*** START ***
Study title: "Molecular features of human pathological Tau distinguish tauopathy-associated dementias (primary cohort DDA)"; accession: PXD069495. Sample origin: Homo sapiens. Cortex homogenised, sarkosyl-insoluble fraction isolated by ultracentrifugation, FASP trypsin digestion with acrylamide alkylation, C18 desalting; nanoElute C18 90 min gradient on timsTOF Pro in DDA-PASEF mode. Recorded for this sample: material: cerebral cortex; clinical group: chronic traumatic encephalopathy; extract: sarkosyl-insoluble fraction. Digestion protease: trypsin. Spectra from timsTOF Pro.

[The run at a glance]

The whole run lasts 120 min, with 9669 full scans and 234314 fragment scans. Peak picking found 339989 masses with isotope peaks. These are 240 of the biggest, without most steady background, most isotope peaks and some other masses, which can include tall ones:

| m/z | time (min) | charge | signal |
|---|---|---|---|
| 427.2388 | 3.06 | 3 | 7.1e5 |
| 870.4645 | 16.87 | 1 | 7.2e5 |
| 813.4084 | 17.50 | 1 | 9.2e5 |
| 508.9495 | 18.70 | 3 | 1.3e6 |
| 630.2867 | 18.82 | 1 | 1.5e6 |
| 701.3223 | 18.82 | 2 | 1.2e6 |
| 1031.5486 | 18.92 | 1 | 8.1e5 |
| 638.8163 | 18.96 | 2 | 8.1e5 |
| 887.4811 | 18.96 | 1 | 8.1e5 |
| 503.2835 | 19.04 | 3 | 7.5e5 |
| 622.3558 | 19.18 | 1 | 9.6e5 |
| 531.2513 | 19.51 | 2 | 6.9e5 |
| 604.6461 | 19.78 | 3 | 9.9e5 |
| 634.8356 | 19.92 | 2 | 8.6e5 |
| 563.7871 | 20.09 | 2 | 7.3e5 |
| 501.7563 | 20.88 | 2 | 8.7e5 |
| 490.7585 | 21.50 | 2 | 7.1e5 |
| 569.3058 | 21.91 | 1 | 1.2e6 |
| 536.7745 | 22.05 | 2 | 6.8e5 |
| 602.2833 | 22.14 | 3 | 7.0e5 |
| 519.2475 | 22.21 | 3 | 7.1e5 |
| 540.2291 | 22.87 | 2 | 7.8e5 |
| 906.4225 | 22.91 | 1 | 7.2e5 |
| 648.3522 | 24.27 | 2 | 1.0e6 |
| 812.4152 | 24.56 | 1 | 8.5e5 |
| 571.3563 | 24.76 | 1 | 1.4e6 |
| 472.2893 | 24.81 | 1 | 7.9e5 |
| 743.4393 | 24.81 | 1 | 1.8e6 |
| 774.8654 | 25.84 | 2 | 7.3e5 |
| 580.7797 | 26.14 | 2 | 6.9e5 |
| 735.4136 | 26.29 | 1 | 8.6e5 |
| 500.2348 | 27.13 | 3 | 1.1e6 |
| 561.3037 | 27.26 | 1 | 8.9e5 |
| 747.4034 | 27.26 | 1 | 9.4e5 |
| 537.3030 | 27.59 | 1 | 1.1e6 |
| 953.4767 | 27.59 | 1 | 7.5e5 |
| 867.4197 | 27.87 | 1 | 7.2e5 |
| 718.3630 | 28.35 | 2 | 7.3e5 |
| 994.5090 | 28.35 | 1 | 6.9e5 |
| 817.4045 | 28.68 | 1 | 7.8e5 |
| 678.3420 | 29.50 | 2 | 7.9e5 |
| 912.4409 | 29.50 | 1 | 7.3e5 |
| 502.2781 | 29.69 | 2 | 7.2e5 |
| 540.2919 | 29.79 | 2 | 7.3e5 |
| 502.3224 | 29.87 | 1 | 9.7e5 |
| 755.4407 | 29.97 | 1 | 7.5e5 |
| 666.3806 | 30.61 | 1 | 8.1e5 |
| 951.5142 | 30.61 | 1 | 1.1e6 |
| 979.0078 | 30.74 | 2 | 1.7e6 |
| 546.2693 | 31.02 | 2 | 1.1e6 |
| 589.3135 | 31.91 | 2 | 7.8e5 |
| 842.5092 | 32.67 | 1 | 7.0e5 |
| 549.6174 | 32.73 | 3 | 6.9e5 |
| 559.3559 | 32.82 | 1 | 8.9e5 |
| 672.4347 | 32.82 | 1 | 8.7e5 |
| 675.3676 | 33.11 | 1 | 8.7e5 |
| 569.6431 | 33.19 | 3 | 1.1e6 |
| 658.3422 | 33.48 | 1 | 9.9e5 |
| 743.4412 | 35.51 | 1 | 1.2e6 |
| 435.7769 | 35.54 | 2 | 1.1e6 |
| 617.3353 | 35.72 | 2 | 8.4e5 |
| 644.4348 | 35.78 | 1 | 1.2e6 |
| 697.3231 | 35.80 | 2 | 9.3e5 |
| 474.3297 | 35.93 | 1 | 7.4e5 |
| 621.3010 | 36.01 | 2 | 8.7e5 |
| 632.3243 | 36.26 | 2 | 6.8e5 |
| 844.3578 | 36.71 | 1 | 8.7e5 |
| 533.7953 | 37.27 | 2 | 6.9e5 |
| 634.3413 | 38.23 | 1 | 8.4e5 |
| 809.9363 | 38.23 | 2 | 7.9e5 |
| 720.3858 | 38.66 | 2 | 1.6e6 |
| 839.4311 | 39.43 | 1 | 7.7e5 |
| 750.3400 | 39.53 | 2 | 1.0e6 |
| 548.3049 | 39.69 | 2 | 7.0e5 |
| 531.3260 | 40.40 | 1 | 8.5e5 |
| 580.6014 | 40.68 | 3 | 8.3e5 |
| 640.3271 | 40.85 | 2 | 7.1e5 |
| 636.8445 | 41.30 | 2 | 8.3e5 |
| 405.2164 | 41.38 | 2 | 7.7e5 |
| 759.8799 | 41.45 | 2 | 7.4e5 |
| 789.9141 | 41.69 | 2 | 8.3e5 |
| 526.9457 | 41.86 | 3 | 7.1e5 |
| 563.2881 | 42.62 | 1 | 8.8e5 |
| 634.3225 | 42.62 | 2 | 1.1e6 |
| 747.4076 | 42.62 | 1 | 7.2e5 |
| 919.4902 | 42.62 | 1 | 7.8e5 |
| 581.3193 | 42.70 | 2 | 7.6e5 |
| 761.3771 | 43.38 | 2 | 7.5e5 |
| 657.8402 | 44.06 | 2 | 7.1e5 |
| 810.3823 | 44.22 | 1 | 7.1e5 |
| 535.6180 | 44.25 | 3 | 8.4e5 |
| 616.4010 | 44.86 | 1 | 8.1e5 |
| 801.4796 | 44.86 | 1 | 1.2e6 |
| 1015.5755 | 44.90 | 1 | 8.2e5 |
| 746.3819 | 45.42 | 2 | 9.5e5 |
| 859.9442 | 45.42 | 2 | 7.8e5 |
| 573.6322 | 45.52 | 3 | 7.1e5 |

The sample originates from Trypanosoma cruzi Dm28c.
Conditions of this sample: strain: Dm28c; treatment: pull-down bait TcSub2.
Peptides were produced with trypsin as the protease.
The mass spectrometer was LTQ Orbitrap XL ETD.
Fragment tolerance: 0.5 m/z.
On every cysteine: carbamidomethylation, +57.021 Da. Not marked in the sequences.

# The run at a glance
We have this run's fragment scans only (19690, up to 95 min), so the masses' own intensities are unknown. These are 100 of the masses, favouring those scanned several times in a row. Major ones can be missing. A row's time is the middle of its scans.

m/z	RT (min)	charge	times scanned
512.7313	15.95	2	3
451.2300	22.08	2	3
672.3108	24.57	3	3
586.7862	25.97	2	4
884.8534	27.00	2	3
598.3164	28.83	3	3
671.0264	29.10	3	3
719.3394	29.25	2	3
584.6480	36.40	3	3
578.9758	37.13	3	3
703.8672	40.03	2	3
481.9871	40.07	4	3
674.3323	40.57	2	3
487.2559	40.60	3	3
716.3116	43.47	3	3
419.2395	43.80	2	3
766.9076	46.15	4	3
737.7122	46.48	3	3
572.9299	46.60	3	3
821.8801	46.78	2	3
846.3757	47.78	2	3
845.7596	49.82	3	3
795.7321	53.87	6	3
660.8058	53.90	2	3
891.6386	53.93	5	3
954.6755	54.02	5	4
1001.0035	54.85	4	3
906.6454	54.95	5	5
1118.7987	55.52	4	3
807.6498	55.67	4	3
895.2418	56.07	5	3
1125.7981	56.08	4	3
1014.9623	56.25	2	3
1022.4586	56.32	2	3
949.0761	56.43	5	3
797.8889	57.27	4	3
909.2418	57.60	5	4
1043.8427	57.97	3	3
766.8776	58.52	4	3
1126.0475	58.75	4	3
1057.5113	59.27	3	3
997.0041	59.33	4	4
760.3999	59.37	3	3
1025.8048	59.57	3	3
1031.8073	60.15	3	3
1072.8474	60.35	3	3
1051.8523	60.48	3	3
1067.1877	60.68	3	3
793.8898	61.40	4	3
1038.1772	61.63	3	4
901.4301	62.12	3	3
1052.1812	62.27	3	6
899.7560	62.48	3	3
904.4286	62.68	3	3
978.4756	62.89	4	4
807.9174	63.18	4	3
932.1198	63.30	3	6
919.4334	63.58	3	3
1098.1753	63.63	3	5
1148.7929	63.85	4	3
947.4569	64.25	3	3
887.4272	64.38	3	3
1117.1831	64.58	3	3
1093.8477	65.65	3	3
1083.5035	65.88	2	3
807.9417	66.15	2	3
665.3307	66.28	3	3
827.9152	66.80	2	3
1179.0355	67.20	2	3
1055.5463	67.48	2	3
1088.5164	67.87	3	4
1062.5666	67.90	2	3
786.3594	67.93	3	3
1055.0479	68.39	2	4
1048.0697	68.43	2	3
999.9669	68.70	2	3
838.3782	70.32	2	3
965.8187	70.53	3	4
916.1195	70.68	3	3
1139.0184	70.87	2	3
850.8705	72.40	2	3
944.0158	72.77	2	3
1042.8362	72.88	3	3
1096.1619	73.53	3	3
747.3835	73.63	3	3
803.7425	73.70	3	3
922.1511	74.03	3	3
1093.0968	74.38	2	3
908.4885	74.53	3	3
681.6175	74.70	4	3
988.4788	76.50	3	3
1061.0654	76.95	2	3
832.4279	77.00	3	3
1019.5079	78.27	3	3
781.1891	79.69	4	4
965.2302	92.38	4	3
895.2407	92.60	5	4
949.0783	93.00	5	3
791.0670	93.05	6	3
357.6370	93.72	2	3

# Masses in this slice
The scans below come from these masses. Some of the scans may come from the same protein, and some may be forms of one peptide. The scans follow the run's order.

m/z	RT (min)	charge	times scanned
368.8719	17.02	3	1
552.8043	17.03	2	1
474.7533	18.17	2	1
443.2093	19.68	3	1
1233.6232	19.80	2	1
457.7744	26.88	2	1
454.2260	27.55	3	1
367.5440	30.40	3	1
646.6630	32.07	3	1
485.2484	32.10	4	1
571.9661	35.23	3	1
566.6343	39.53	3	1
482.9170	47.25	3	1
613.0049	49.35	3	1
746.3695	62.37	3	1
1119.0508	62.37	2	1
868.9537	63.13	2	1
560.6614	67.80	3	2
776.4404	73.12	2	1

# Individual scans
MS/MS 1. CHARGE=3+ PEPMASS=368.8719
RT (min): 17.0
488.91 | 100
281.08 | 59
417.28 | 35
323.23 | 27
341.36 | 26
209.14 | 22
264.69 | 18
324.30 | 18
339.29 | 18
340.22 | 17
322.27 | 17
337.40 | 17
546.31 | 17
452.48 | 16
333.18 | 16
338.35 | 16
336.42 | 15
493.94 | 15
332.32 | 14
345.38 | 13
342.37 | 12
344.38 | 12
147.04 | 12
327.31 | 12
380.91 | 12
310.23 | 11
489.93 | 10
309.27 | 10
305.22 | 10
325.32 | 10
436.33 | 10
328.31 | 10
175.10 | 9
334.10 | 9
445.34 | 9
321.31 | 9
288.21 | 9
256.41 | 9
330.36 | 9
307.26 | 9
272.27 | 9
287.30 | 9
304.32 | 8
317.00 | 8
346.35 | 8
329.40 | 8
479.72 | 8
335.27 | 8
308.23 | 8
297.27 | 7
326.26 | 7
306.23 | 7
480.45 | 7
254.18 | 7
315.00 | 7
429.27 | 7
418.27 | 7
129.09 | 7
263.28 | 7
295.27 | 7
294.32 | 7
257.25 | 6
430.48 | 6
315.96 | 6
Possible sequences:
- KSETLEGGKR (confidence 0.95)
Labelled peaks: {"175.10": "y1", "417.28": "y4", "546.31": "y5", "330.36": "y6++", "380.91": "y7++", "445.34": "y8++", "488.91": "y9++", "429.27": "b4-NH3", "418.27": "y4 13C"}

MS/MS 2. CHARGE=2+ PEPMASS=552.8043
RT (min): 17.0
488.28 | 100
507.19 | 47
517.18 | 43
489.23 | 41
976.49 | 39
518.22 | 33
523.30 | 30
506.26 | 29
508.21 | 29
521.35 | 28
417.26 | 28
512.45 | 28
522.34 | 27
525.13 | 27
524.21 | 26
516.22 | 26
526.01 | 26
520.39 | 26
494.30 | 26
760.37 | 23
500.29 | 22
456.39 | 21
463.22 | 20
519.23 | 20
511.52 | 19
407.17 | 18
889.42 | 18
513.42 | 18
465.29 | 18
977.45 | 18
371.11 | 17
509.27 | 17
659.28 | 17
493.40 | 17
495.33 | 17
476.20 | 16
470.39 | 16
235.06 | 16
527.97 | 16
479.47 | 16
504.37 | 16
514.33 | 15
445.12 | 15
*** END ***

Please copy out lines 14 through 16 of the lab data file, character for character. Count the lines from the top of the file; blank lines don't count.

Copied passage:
| 887.4811 | 18.96 | 1 | 8.1e5 |
| 503.2835 | 19.04 | 3 | 7.5e5 |
| 622.3558 | 19.18 | 1 | 9.6e5 |